Tell that to a poverty-stricken family whose state income taxes are high because they happen to live in Alabama, which taxes low-income families at a higher rate than any other state.
Rarely are there many legislators on Goat Hill who will advocate for a revamping of the state's antiquated tax code. Alabamians loathe the idea of raising taxes, those legislators say; everything's fine the way it is.
Tell that to hard-working educators who long ago tired of hearing about Alabama's historically inadequate public-education system. "It's hard to be No. 1 in education if you're No. 50 in spending capacity," state Education Superintendent Joe Morton told The Birmingham News.
The governor's office loves to tout the state's advances in education initiatives, in international industry recruitment, in growth areas around Huntsville and Mobile. Despite the recession and Alabama's high unemployment rate, Montgomery is quick to shine light on the state's successes.
Tell that to anti-poverty advocates who believe their efforts to publicize the plight of low-income Alabamians is not getting through — and may never.
This week, the national economy has continued its slow-yet-shaky climb out of the abyss. We guardedly cheer such improvement. But here in Alabama, residents have received more confirmation that the state's unequal tax structure and reliance on regressive taxes for education funding are foolhardy, reckless paths to take.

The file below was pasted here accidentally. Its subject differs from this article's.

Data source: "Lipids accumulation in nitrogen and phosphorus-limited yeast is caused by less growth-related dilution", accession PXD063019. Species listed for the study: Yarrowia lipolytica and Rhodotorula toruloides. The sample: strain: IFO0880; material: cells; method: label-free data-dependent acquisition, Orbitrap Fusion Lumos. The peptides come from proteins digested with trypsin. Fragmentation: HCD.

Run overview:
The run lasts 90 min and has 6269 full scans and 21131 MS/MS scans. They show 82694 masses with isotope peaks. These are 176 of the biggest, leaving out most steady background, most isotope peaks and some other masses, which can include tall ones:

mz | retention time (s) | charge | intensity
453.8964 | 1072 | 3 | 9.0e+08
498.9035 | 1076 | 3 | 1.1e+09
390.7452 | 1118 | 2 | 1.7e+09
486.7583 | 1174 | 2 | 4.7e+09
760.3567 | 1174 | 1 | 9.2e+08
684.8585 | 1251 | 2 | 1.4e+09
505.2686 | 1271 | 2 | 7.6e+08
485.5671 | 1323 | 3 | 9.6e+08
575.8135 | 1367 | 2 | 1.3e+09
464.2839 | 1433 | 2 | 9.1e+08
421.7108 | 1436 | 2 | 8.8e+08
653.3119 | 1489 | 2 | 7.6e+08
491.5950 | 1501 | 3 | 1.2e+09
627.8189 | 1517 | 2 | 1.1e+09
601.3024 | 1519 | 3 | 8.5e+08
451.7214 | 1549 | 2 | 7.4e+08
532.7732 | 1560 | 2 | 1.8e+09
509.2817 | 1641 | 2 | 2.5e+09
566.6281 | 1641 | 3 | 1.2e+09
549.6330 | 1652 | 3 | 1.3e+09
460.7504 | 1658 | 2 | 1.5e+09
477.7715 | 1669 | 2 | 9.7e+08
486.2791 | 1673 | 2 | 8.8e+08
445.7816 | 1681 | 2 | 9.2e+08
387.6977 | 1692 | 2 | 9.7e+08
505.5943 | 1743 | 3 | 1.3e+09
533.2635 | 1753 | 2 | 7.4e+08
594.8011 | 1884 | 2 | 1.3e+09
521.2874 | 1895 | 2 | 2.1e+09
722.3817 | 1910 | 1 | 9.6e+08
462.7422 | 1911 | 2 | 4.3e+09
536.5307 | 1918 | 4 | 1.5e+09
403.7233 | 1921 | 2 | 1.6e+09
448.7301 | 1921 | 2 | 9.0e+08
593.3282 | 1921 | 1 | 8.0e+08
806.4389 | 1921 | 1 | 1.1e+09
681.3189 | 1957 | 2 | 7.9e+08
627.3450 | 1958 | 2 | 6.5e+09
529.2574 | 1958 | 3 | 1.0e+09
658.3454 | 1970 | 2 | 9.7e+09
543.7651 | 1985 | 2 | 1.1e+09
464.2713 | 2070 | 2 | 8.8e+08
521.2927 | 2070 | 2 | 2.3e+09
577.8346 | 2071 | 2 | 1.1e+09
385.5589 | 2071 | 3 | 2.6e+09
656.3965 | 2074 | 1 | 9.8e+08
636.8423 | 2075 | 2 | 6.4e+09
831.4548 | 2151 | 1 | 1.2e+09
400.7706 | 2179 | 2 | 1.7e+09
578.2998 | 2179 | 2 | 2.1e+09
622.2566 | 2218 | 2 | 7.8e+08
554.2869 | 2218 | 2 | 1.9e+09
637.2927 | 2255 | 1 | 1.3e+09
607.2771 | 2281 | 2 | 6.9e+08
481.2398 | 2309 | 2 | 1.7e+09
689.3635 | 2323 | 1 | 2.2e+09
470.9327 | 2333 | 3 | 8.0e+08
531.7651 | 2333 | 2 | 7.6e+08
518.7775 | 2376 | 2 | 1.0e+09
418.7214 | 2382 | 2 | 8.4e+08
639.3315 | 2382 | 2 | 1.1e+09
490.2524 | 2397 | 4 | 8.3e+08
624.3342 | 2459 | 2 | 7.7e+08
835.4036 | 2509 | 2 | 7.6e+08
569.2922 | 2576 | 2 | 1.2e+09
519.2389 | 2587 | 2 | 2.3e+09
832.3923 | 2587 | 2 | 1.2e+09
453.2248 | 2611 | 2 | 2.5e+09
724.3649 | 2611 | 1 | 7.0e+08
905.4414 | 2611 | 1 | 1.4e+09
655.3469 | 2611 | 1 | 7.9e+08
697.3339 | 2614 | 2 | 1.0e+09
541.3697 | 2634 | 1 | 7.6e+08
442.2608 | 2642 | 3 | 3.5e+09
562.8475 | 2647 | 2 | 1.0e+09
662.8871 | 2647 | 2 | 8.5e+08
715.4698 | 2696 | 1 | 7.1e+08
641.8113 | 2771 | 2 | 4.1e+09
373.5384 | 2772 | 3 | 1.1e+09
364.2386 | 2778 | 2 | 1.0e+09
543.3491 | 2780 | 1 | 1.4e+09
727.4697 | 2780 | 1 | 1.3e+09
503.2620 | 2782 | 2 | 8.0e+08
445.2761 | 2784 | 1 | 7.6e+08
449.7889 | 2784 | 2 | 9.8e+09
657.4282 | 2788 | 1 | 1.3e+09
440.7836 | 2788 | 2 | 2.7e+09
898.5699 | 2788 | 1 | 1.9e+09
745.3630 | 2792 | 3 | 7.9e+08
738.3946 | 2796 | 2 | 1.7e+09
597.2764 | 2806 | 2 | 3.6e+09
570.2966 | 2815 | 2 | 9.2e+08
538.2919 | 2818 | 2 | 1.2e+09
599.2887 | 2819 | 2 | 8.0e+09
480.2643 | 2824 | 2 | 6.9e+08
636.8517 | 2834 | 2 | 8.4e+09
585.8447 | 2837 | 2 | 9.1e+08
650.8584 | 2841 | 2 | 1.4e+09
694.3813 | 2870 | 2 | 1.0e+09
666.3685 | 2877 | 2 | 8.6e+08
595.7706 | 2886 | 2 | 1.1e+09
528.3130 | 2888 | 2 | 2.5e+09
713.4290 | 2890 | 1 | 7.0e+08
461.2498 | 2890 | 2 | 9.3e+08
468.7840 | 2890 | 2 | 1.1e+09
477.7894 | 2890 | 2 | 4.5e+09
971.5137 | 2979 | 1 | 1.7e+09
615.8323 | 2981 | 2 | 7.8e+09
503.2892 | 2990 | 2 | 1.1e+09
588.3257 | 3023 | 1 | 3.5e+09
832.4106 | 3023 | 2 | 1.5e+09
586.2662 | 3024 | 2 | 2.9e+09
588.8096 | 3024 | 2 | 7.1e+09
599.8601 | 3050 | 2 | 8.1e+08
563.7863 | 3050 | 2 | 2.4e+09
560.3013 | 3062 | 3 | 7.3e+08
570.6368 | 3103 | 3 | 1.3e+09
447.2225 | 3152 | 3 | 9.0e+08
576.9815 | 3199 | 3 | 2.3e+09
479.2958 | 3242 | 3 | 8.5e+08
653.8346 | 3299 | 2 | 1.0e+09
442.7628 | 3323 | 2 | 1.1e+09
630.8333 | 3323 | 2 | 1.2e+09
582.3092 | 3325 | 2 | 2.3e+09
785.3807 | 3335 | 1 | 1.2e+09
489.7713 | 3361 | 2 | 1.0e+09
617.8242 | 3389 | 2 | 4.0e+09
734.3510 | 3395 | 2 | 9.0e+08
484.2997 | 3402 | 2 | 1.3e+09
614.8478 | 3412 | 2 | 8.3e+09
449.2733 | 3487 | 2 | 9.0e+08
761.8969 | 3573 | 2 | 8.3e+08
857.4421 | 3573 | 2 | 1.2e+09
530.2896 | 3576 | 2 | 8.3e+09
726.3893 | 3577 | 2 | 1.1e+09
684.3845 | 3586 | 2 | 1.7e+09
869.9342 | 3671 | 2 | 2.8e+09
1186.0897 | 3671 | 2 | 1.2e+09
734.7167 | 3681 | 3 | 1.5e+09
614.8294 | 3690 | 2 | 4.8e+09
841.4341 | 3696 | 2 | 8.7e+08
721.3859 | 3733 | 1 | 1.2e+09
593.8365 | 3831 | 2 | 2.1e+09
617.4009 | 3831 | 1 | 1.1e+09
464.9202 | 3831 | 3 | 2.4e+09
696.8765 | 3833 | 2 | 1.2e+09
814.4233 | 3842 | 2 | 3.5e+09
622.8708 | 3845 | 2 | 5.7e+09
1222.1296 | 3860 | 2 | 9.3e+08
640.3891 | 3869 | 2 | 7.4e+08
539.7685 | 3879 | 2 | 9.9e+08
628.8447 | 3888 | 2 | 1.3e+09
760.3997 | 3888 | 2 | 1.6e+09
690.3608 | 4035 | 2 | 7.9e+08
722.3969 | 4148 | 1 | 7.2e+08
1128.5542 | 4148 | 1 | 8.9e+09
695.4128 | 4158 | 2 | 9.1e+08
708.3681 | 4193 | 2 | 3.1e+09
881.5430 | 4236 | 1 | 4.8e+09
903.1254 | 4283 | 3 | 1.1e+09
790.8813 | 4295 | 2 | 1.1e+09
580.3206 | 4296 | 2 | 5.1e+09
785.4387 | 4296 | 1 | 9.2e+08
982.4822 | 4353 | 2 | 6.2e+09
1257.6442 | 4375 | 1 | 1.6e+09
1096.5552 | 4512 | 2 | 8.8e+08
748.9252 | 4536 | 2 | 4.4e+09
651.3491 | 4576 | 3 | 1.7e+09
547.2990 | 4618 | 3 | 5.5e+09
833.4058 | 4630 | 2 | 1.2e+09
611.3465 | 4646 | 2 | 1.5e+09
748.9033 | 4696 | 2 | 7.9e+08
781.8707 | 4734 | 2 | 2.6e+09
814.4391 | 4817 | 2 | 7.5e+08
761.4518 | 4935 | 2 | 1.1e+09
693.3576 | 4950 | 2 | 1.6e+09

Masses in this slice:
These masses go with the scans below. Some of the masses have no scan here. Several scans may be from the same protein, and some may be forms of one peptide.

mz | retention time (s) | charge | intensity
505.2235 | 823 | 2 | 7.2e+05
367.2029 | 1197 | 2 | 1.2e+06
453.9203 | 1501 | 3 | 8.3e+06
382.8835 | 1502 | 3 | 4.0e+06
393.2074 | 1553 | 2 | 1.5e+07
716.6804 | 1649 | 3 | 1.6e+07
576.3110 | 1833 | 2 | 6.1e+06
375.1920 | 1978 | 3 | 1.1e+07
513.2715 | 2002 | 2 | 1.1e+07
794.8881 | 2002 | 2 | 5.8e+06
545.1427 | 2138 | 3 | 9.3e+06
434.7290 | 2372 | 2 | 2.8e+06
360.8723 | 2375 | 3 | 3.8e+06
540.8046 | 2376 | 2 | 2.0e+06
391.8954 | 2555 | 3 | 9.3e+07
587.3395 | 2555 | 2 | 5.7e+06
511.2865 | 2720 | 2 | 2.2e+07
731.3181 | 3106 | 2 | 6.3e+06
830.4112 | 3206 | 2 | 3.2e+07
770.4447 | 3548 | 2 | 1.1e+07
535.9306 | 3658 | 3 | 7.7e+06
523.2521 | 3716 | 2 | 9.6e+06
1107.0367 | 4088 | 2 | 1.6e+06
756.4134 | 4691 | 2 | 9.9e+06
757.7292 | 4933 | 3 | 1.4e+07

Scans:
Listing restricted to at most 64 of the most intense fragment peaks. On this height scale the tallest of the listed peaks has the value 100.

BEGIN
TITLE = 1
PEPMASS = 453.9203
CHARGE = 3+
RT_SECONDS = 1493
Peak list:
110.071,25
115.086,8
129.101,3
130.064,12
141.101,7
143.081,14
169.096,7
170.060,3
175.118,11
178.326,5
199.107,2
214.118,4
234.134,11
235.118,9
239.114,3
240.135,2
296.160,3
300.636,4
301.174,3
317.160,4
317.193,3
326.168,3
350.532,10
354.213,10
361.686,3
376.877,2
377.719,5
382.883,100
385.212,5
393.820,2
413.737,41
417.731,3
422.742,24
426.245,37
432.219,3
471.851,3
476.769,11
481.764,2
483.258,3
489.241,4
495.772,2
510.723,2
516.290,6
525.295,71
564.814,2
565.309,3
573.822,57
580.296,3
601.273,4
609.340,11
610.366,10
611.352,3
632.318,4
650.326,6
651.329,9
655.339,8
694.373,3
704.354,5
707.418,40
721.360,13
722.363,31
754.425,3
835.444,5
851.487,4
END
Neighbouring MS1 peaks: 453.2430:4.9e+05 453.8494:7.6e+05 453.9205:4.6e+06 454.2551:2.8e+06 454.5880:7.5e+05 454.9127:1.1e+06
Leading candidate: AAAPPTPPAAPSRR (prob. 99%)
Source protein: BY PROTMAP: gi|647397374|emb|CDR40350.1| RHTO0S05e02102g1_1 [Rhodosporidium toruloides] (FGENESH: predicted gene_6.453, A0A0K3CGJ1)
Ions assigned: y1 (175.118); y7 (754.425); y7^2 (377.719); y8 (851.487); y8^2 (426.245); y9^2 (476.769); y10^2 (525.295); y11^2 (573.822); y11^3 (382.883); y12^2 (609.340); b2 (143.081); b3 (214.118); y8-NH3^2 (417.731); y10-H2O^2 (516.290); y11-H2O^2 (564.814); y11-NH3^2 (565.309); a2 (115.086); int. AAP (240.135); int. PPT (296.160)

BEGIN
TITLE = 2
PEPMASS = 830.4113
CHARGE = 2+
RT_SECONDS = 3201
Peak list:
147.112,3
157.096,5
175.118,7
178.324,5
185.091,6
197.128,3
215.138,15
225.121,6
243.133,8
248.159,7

On Monday, a U.S. Census report gave anti-tax members of both parties more red meat to pass around. Residents and companies in Alabama, Census data show, pay less in state and local taxes than their counterparts in any state.
It's confirmed; Alabama is king of low-tax America.
On Wednesday, a national study by the Center on Budget and Policy Priorities drove a stake through Alabama's heart. The lives of low-income, working Alabamians are made all the more difficult by the state they call home, the study said. Alabama taxes its working poor more than any other state.
In fact, Alabama has little competition for the nation's dubious top ranking. Here's but one example: A single-parent family of three whose income is at the federal poverty level of $17,165 pays $333 in annual state income tax. No other state comes close; the second-place state, Hawaii, charges the same family $214 a year in income taxes.
Yes, it's as bad as it sounds. "At the lowest incomes, we have some of the highest taxes in the nation because our system is upside down," Chris Sanders, policy analyst for the Arise Citizens' Policy Project, told the Associated Press.
Legislators and lobbyists can cheer the state's low-tax mentality and the use of regressive taxes for vital state departments all they want. They prefer Alabamians focus on bright, shiny objects and not on anything harsh or needing improvement.
But if Alabama ever needed another reminder that tax reform resides at the top of the state's to-do list, it arrived this week. It can't be overlooked.